The fact that alcohol consumption and sexual assault frequently co-occur does not demonstrate that alcohol causes sexual assault. 

    [...]

    [M]en are legally and morally responsible for acts of sexual assault they commit, regardless of whether or not they were intoxicated or felt that the woman had led them on previously. The fact that a woman's alcohol consumption may increase their likelihood of experiencing sexual assault does not make them responsible for the man's behavior, although such information may empower women when used in prevention programs. 

  • WSJ's Taranto Dismisses Military Sexual Assault Epidemic, Cries "War On Men"

    Blog ››› ››› HANNAH GROCH-BEGLEY

    The Wall Street Journal's James Taranto dismissed the epidemic of sexual assault in the military, claiming that efforts to address the growing problem contributed to a "war on men" and an "effort to criminalize male sexuality." 

    In May, the Department of Defense released its James Taranto "Annual Report on Sexual Assault in the Military," which found that up to 26,000 service members may have been the victim of some form of sexual assault last year, up from an estimated 19,000 in 2010. The report also found that 62 percent of victims who reported their assault faced retaliation as a result. Defense Secretary Chuck Hagel responded to the report by calling the assaults "a despicable crime" that is "a threat to the safety and the welfare of our people," and General Martin Dempsey affirmed that sexual assaults constitute a "crisis" in the military.

    In an effort to address this longstanding problem, Sen. Claire McCaskill (D-MO) has blocked the promotion of Lt. Gen. Susan J. Helms, who granted clemency to an officer found guilty of sexual assault, in an effort to obtain more information about why the officer was effectively pardoned. As The Washington Post reported, an Air Force jury found the officer guilty of sexually assaulting a female lieutenant in the back seat of a car, and sentenced him to 60 days behind bars, a loss of pay, and dismissal from the Air Force.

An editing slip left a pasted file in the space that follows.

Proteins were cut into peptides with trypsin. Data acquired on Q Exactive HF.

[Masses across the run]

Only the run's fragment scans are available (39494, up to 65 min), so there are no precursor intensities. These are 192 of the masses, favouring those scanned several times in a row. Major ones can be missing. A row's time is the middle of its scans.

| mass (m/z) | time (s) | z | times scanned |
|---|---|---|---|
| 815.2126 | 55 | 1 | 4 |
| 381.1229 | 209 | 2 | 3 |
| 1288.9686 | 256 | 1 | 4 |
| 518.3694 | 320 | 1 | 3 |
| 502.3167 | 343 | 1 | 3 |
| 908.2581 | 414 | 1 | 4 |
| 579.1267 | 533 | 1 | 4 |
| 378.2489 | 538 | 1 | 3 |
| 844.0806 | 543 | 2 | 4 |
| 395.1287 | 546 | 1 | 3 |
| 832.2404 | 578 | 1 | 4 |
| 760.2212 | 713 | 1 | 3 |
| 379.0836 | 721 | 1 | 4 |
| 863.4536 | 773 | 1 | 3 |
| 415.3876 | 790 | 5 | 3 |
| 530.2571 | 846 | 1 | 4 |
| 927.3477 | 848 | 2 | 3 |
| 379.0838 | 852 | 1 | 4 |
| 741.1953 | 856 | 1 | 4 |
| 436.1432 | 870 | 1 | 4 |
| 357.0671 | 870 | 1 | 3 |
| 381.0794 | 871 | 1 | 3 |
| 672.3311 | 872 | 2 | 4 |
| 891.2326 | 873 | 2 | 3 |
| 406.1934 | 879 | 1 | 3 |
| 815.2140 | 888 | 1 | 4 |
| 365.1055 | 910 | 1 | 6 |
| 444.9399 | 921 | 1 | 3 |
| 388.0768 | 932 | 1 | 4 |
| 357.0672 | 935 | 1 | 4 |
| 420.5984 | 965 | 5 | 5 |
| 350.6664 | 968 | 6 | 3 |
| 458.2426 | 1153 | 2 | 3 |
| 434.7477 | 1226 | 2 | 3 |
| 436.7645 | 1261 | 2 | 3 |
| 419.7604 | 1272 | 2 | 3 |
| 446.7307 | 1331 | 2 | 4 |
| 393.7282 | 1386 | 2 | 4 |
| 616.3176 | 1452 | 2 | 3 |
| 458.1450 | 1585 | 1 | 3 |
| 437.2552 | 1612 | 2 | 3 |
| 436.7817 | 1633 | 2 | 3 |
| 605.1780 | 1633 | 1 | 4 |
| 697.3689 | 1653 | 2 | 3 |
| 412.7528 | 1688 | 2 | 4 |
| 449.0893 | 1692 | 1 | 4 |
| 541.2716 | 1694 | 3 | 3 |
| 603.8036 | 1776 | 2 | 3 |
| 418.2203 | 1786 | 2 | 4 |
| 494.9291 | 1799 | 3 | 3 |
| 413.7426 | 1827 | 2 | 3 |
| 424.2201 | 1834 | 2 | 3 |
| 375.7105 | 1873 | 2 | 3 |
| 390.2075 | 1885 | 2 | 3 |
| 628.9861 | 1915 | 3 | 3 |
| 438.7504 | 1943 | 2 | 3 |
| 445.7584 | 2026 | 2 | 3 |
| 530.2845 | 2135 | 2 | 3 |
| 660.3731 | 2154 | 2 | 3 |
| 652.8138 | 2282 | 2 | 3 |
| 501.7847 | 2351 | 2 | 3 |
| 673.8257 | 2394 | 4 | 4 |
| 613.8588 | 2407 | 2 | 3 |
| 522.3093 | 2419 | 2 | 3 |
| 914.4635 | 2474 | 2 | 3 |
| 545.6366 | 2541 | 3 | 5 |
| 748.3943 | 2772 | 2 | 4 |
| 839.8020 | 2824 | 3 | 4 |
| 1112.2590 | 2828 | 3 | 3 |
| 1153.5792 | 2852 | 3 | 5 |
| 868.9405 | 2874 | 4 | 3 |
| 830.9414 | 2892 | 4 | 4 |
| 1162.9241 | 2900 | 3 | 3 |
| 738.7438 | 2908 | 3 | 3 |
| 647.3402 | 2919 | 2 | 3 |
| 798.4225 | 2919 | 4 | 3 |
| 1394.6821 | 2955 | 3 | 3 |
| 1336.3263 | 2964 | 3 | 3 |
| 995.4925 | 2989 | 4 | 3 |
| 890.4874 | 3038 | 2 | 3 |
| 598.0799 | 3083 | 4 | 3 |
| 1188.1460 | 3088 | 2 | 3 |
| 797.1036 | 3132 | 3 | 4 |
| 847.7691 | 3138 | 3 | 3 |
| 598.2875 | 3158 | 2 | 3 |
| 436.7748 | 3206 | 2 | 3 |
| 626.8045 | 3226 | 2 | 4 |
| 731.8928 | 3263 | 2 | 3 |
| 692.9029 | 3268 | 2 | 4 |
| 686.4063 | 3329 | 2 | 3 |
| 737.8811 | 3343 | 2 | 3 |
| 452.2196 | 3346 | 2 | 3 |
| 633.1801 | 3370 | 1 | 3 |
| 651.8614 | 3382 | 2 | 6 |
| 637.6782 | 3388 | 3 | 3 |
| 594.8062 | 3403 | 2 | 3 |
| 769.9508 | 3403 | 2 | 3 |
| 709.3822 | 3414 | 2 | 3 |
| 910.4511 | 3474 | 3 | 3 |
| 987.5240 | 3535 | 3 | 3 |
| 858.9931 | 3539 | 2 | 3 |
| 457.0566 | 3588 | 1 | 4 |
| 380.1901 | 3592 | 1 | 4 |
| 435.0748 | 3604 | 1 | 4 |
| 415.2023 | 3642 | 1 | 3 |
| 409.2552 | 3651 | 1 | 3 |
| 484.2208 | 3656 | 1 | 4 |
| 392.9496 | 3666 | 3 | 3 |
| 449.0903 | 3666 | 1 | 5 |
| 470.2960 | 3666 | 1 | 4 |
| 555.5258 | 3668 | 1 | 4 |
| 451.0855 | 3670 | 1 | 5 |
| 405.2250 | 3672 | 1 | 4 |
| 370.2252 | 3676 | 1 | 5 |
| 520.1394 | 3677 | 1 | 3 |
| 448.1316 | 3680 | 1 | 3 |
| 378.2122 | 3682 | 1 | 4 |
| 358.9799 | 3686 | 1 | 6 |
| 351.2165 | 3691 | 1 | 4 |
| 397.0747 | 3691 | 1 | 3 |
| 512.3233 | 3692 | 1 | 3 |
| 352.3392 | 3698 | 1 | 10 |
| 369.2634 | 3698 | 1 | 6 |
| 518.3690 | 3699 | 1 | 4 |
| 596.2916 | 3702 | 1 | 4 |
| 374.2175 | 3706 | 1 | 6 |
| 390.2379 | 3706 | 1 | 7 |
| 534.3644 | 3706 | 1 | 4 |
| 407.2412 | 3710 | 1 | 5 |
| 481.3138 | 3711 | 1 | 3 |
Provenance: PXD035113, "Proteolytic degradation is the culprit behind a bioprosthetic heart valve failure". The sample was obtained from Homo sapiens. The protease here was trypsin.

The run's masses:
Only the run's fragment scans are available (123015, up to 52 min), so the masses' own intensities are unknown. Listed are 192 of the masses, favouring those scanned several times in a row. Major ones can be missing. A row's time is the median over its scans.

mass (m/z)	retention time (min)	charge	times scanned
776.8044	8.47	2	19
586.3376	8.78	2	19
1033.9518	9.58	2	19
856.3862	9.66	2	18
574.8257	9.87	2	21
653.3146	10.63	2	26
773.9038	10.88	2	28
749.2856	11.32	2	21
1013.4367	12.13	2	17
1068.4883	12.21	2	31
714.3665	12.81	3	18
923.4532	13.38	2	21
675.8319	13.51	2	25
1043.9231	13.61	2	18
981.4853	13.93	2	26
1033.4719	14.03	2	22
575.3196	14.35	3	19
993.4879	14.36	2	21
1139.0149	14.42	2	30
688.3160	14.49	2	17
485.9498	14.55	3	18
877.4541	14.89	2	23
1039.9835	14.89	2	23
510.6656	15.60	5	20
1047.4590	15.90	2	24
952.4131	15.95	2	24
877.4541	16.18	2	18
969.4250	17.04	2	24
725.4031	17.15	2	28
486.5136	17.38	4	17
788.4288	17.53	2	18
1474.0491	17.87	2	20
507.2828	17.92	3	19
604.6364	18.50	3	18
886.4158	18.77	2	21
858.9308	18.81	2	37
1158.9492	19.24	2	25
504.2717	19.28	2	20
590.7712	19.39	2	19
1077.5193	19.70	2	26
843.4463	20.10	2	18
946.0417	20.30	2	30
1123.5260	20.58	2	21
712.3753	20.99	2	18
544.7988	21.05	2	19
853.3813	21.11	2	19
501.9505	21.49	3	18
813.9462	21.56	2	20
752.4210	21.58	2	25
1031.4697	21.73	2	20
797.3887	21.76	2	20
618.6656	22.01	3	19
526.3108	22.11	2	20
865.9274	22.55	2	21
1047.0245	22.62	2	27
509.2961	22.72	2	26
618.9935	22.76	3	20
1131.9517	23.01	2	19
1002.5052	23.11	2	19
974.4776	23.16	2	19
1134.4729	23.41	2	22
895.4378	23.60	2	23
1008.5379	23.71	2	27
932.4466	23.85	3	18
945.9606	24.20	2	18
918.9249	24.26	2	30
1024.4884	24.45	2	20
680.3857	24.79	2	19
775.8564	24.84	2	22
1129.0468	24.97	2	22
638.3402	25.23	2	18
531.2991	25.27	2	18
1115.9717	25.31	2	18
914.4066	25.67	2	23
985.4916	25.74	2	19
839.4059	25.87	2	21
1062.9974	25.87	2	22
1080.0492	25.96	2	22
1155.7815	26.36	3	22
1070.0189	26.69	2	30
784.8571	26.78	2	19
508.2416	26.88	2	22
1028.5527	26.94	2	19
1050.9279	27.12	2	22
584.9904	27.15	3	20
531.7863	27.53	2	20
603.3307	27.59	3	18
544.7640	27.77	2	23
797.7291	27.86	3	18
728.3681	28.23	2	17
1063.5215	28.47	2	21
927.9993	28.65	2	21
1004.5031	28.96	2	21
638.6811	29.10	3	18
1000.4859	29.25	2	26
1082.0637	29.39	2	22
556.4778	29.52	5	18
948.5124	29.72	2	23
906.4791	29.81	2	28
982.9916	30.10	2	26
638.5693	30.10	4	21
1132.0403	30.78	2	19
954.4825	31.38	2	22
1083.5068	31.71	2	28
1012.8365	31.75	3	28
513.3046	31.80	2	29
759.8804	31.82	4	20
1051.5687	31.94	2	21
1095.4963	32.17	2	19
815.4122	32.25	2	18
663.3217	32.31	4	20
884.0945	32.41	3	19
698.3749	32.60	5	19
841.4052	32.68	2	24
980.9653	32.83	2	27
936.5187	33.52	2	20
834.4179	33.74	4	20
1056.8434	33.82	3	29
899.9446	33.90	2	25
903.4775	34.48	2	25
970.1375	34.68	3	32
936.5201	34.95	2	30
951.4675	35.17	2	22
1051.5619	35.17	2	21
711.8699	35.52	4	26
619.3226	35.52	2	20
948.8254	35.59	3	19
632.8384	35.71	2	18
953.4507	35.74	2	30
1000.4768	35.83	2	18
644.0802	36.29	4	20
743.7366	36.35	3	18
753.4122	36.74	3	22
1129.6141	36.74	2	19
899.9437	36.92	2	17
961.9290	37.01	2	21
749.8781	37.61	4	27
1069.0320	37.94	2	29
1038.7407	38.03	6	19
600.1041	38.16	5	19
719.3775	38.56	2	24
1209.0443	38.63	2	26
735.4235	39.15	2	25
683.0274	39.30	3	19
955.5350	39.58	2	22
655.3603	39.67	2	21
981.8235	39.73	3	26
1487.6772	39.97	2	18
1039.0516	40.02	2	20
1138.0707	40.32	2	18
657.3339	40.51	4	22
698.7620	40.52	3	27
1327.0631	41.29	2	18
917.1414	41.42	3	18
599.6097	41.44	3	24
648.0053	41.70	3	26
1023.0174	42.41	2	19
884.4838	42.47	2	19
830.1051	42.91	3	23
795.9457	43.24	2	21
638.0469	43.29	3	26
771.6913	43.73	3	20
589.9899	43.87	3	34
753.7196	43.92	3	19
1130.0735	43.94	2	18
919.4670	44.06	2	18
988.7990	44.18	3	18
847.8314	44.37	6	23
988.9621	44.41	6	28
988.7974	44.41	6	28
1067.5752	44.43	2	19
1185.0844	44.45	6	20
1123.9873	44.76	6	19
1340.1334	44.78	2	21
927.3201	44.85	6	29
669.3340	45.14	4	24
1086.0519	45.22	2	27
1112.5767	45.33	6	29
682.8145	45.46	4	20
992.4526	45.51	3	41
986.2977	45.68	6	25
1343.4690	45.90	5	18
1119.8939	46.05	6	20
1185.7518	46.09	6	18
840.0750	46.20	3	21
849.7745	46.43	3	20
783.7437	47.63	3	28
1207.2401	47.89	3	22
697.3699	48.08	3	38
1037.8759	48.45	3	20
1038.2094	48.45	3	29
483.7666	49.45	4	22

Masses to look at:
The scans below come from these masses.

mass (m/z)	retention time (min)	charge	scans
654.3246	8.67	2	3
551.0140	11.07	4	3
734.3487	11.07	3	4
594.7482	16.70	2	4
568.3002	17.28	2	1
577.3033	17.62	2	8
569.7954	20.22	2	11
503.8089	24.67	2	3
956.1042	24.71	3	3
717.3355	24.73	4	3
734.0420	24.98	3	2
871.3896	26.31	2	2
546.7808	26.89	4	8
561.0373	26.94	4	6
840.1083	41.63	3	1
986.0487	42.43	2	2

Helms' decision to effectively pardon the officer "ignored the recommendations of [her] legal advisers and overruled a jury's findings -- without publicly revealing why." The Post explained that McCaskill has not placed a permanent hold on the promotion, but is "blocking Helms's nomination until she receives more information about the general's decision."*

    Taranto, a member of the Journal's editorial board, dismissed these facts to claim that McCaskill's effort to address the growing problem of sexual assault in the military was a "war on men" and a "political campaign" that showed "signs of becoming an effort to criminalize male sexuality." He also claimed that the female lieutenant who reported that she had been assaulted acted just as "recklessly" as the accused attacker, apparently by doing nothing more than getting into the same vehicle as him.

    But McCaskill is not trying to re-litigate the case; she is trying to determine why Helms ignored her legal advisers and overturned a jury of five Air Force officers. As the Post explained, advocacy groups charge that "any decision to overrule a jury's verdict for no apparent reason has a powerful dampening effect," contributing to a culture in which the majority of sexual assaults in the military remain unreported.

    The Department of Defense report on sexual assault found that while 26,000 service members said they were assaulted last year, only about 11 percent of those cases were reported. The findings listed several reasons why individuals did not report the assault to a military authority, including that they "did not want anyone to know," "felt uncomfortable making a report," and "thought they would not be believed." The report also noted that concerns about "negative scrutiny by others" keeps many victims from reporting their assaults.